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Making English Literature Happen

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Jeff Clapp

on 12 April 2017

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Transcript of Making English Literature Happen

Making English Literature Happen
Thumboo: Earlier and Angrier
Thumboo: Framing a City
The Merlion
Our reading is in two parts: four ironic, satirical poems showing a lot of bitterness toward society, followed by five poems written from the point of view of society itself, with the poet as spokesman.

The first four are "Conformity," "The Immigrant," "The Sneeze," and "An Ordinary Man."

-The structure approaches the self in three stages. These register also the approach of history to the individual, and the appalling question whether one’s life is part of it.

-This is a good poem for beginning because it poses the difficult question of the relationship between the writer and the larger social world, which has been the overall question of Thumboo’s career.

-Just that here it is about the colonial scene, and for Thumboo it has been about Singapore as a state.
"Conformity": Major Ideas
Repetition in the first stanza:


“Calculating smiles, / connived quietness”

“acquisition of a careful face, / Putting a curfew on the heart”

“eased” “quietness” “softly”

Contrast in the second stanza:

“gentle, inbred”

“ceremonial stuff”

“etc.”

“curfew” and “circumcising”
Forms of emphasis in the final stanza:


-shorter lines contrast with previous parts of poem

-use of first person contrasts with previous parts of poem

-“stolen” and “indexed” repeat an idea but in two very different ways

-the final word of the poem repeats the title

-The poem approaches a desperate situation through a calm, ironic, and distant tone.

-The speaker’s apparent lack of emotional or social identification with the immigrant emphasizes the similar lack of concern shown by the Gods, or the weather, for the farmer’s situation.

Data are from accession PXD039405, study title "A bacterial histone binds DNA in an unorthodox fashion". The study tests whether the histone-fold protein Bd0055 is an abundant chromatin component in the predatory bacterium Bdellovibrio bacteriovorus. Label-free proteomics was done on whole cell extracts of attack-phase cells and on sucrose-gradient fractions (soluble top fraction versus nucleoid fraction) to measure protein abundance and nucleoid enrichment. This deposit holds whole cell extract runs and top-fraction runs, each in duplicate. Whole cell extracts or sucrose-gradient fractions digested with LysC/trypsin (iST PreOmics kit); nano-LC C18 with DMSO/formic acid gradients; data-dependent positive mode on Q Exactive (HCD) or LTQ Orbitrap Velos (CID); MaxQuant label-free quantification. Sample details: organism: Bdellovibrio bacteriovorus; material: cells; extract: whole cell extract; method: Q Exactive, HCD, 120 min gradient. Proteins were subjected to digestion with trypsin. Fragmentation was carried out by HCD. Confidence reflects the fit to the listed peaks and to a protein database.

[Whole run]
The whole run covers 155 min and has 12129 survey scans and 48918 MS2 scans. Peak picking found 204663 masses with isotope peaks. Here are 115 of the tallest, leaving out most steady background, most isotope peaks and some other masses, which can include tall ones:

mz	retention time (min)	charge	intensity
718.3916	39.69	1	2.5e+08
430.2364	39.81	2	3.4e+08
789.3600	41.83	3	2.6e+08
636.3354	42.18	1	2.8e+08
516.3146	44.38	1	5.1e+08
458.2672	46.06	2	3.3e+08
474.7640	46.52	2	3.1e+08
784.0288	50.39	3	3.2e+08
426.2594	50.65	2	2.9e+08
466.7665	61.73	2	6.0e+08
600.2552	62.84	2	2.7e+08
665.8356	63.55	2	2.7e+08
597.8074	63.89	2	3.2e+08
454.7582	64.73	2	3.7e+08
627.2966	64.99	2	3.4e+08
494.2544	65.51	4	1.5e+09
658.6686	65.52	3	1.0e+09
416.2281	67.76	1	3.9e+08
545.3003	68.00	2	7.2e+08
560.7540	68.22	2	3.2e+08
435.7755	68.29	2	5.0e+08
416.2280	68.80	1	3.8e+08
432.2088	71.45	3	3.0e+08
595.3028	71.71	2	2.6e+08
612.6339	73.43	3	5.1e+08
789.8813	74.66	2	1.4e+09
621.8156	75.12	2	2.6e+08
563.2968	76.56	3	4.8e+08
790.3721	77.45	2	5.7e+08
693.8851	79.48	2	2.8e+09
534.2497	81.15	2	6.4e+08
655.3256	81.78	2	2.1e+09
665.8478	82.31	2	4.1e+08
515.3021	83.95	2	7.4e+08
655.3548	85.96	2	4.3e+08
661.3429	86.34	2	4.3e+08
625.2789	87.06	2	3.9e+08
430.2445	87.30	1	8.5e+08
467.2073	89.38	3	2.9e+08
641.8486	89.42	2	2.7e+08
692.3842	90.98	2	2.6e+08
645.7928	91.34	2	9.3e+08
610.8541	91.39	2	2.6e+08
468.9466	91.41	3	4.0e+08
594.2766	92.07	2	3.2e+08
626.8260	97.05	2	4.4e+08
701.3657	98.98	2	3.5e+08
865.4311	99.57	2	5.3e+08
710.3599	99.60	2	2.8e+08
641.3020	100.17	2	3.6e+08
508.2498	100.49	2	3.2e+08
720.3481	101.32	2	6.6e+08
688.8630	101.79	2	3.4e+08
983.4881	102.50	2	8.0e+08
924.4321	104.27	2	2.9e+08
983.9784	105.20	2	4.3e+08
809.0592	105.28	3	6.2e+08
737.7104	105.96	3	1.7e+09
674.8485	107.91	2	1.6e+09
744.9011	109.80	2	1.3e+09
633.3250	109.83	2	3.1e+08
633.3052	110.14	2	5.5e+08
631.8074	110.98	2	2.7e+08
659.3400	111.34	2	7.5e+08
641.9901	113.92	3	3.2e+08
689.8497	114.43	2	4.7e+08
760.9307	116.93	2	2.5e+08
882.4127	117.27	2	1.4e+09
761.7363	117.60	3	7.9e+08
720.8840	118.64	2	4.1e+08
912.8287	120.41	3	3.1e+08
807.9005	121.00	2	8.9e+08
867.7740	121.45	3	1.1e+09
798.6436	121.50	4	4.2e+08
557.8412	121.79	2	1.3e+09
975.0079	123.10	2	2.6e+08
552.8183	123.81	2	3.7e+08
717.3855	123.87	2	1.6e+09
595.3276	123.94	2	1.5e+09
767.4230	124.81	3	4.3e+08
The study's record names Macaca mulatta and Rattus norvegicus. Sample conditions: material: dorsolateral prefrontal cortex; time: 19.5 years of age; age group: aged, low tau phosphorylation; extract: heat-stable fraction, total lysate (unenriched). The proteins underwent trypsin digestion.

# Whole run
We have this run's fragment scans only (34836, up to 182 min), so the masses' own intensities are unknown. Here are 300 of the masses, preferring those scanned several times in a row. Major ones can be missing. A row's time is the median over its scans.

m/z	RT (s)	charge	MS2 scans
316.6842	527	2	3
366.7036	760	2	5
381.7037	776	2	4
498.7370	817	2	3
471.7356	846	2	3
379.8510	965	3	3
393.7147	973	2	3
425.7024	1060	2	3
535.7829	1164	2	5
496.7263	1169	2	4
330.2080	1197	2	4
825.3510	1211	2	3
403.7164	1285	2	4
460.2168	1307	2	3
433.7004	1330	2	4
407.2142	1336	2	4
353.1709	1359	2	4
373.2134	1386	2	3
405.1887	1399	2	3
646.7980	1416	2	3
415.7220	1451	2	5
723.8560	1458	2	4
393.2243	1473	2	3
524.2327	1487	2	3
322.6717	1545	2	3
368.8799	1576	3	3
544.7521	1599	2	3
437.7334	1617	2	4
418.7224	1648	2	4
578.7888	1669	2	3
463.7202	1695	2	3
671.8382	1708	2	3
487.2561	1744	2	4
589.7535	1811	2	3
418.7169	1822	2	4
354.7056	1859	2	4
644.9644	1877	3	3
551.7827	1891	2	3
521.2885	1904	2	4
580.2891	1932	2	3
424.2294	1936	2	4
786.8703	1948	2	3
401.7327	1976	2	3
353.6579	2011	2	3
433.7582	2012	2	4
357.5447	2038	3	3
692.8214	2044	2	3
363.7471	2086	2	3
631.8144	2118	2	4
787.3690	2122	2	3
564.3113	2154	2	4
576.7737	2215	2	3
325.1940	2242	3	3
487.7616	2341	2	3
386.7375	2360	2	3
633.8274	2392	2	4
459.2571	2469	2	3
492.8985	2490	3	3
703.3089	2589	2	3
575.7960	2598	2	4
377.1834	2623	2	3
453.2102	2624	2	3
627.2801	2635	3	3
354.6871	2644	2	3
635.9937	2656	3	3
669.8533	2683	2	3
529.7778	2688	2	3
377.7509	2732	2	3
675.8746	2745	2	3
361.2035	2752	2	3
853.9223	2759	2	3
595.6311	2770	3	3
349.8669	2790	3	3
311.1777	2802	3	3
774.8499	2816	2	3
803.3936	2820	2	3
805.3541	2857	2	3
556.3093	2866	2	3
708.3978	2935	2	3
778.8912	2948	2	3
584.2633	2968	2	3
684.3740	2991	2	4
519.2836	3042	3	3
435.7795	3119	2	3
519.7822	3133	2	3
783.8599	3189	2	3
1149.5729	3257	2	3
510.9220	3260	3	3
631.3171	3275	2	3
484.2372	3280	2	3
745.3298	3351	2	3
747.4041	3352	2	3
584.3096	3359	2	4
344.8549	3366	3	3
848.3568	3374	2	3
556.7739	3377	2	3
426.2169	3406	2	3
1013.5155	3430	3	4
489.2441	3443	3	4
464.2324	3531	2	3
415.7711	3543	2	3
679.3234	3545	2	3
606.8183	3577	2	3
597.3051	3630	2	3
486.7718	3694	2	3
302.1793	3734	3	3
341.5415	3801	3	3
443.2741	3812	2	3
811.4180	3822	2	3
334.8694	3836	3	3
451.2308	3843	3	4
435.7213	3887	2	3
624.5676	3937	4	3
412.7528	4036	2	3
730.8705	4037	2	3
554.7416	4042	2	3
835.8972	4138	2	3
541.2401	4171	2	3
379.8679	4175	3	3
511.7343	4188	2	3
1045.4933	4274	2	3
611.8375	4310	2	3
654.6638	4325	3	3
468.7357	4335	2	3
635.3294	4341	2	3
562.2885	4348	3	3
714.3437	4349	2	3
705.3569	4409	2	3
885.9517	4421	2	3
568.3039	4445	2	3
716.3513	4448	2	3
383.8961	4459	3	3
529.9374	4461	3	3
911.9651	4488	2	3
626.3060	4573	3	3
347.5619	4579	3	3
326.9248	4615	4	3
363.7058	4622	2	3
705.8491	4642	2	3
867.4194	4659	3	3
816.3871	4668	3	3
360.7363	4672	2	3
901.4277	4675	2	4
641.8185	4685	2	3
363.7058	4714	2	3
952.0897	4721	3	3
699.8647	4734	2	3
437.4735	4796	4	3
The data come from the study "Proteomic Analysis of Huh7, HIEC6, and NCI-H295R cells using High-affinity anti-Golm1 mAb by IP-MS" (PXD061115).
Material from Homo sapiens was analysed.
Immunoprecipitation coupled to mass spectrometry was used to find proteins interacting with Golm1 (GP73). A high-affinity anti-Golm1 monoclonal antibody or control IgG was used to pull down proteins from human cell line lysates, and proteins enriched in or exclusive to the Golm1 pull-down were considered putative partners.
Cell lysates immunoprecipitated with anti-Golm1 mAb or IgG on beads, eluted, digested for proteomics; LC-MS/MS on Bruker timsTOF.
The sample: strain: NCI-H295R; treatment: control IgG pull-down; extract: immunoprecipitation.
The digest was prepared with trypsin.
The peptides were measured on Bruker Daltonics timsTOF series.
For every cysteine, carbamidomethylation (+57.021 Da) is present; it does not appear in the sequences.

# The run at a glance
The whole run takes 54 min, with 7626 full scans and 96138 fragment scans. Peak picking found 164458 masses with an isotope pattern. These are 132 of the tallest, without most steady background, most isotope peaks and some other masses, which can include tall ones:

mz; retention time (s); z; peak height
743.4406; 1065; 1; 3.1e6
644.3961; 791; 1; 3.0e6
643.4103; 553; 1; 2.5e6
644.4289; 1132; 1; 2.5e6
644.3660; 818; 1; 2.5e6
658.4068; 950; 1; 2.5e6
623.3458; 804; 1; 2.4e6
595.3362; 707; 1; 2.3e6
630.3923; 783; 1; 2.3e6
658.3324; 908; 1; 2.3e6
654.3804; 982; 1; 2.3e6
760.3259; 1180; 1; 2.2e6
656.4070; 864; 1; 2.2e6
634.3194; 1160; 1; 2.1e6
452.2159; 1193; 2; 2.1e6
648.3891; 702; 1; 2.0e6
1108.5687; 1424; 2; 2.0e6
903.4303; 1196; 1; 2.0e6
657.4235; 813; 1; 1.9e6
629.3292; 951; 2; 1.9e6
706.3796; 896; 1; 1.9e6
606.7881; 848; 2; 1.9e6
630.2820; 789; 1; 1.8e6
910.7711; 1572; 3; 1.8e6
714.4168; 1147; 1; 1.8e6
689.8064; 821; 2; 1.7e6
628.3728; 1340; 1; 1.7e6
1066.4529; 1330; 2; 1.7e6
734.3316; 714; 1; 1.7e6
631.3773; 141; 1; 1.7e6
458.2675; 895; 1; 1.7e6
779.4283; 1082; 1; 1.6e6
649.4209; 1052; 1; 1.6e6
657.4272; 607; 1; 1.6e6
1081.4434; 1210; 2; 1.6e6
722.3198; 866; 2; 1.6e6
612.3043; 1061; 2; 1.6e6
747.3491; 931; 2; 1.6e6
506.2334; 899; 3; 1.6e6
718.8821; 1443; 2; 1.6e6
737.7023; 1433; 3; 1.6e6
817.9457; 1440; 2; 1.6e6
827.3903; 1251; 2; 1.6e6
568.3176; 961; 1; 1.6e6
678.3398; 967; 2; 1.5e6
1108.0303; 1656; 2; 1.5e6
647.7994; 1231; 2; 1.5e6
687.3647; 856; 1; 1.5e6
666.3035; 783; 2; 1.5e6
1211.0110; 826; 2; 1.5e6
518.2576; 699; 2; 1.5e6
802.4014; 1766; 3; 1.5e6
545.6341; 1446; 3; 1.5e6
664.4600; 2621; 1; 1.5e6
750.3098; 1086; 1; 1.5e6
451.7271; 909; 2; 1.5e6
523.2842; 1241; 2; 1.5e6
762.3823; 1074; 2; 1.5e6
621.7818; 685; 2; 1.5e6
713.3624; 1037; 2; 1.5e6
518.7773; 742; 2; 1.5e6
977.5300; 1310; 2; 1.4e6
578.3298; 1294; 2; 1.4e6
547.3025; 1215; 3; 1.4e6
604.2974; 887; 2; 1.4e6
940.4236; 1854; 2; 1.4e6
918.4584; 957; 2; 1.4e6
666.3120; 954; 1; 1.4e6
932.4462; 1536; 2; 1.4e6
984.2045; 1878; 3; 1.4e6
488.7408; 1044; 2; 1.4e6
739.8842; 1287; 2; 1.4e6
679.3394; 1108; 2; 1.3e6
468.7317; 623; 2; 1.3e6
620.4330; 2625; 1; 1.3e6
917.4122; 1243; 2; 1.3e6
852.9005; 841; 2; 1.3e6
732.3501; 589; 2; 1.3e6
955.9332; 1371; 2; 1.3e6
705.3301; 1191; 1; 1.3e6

-What might be described as fancy or elevated or abstract ideas are played against moments of simple syntax, and against the simplicity of the story and the subject himself.
"The Immigrant": Major Ideas
Repetition for Emphasis
In your group, identify three forms of repetition in the poem that contribute to or develop its main ideas.
Contrast for Emphasis
In your group, identify three forms of contrast in the poem that contribute to or develop its main ideas.
In four poems, including "Catering for the People," "The Way Ahead," "May 1954" and "Island," Thumboo's poetic voice speaks as a "we." These four poems correspond to Thumboo' assumption of a central role as Singapore's leading writer and his decision, one might say, to advocate the "establishment" of the city.

("Ulysses by the Merlion" assumes a different point of view.)
"May 1954": Main Ideas
-This poem is written in response to a set of riots against military conscription. This was an important event in the process of achieving Malaysian, and then Singaporean, independence.

-Unlike the other three poems I mentioned, this one is written from a "we" to somebody else, addressed here as "white man."

-The poem makes a simple demand: leave, which is to say, decolonize. The poem is in three parts, each of which climaxes with the direct instruction to "depart."

-Notably, however, this poem, although rigid with anger, also maintains a formal and elaborate diction which culminates in a surprising invitation to remain friends.
The first part
The reminder of serious losses to "little yellow soldiers" is an aggressive declaration that contrasts with the optimism of the notion of "the waiting generations."

An interesting reading of this stanza would be able to integrate a claim about its use of ellipses. (...)
The Second Part
Probably "our" is the most important word in this part of the poem, as it is repeated here no fewer than six times. This creates an intense impression of possession.

An interesting reading of this part would be able to explain the differing effect of this "Depart:" from the previous "
Depart white man
."
The Third Part
The speaker emphasizes that there is no difference in knowledge or expertise between the colonizer and the colonized, particularly in terms of the language; "Depart Tom, Dick, and Harry" is a reference to a common idiom for "everybody," which emphasizes the same point.

An interesting reading of this section would be able to explain 1) the emergence of the "I"; 2) the rhyme on tide/side, which is the only rhyme in the poem.
Three Poems
In your group, articulate the main idea of one of the three remaining poems in two or three sentences.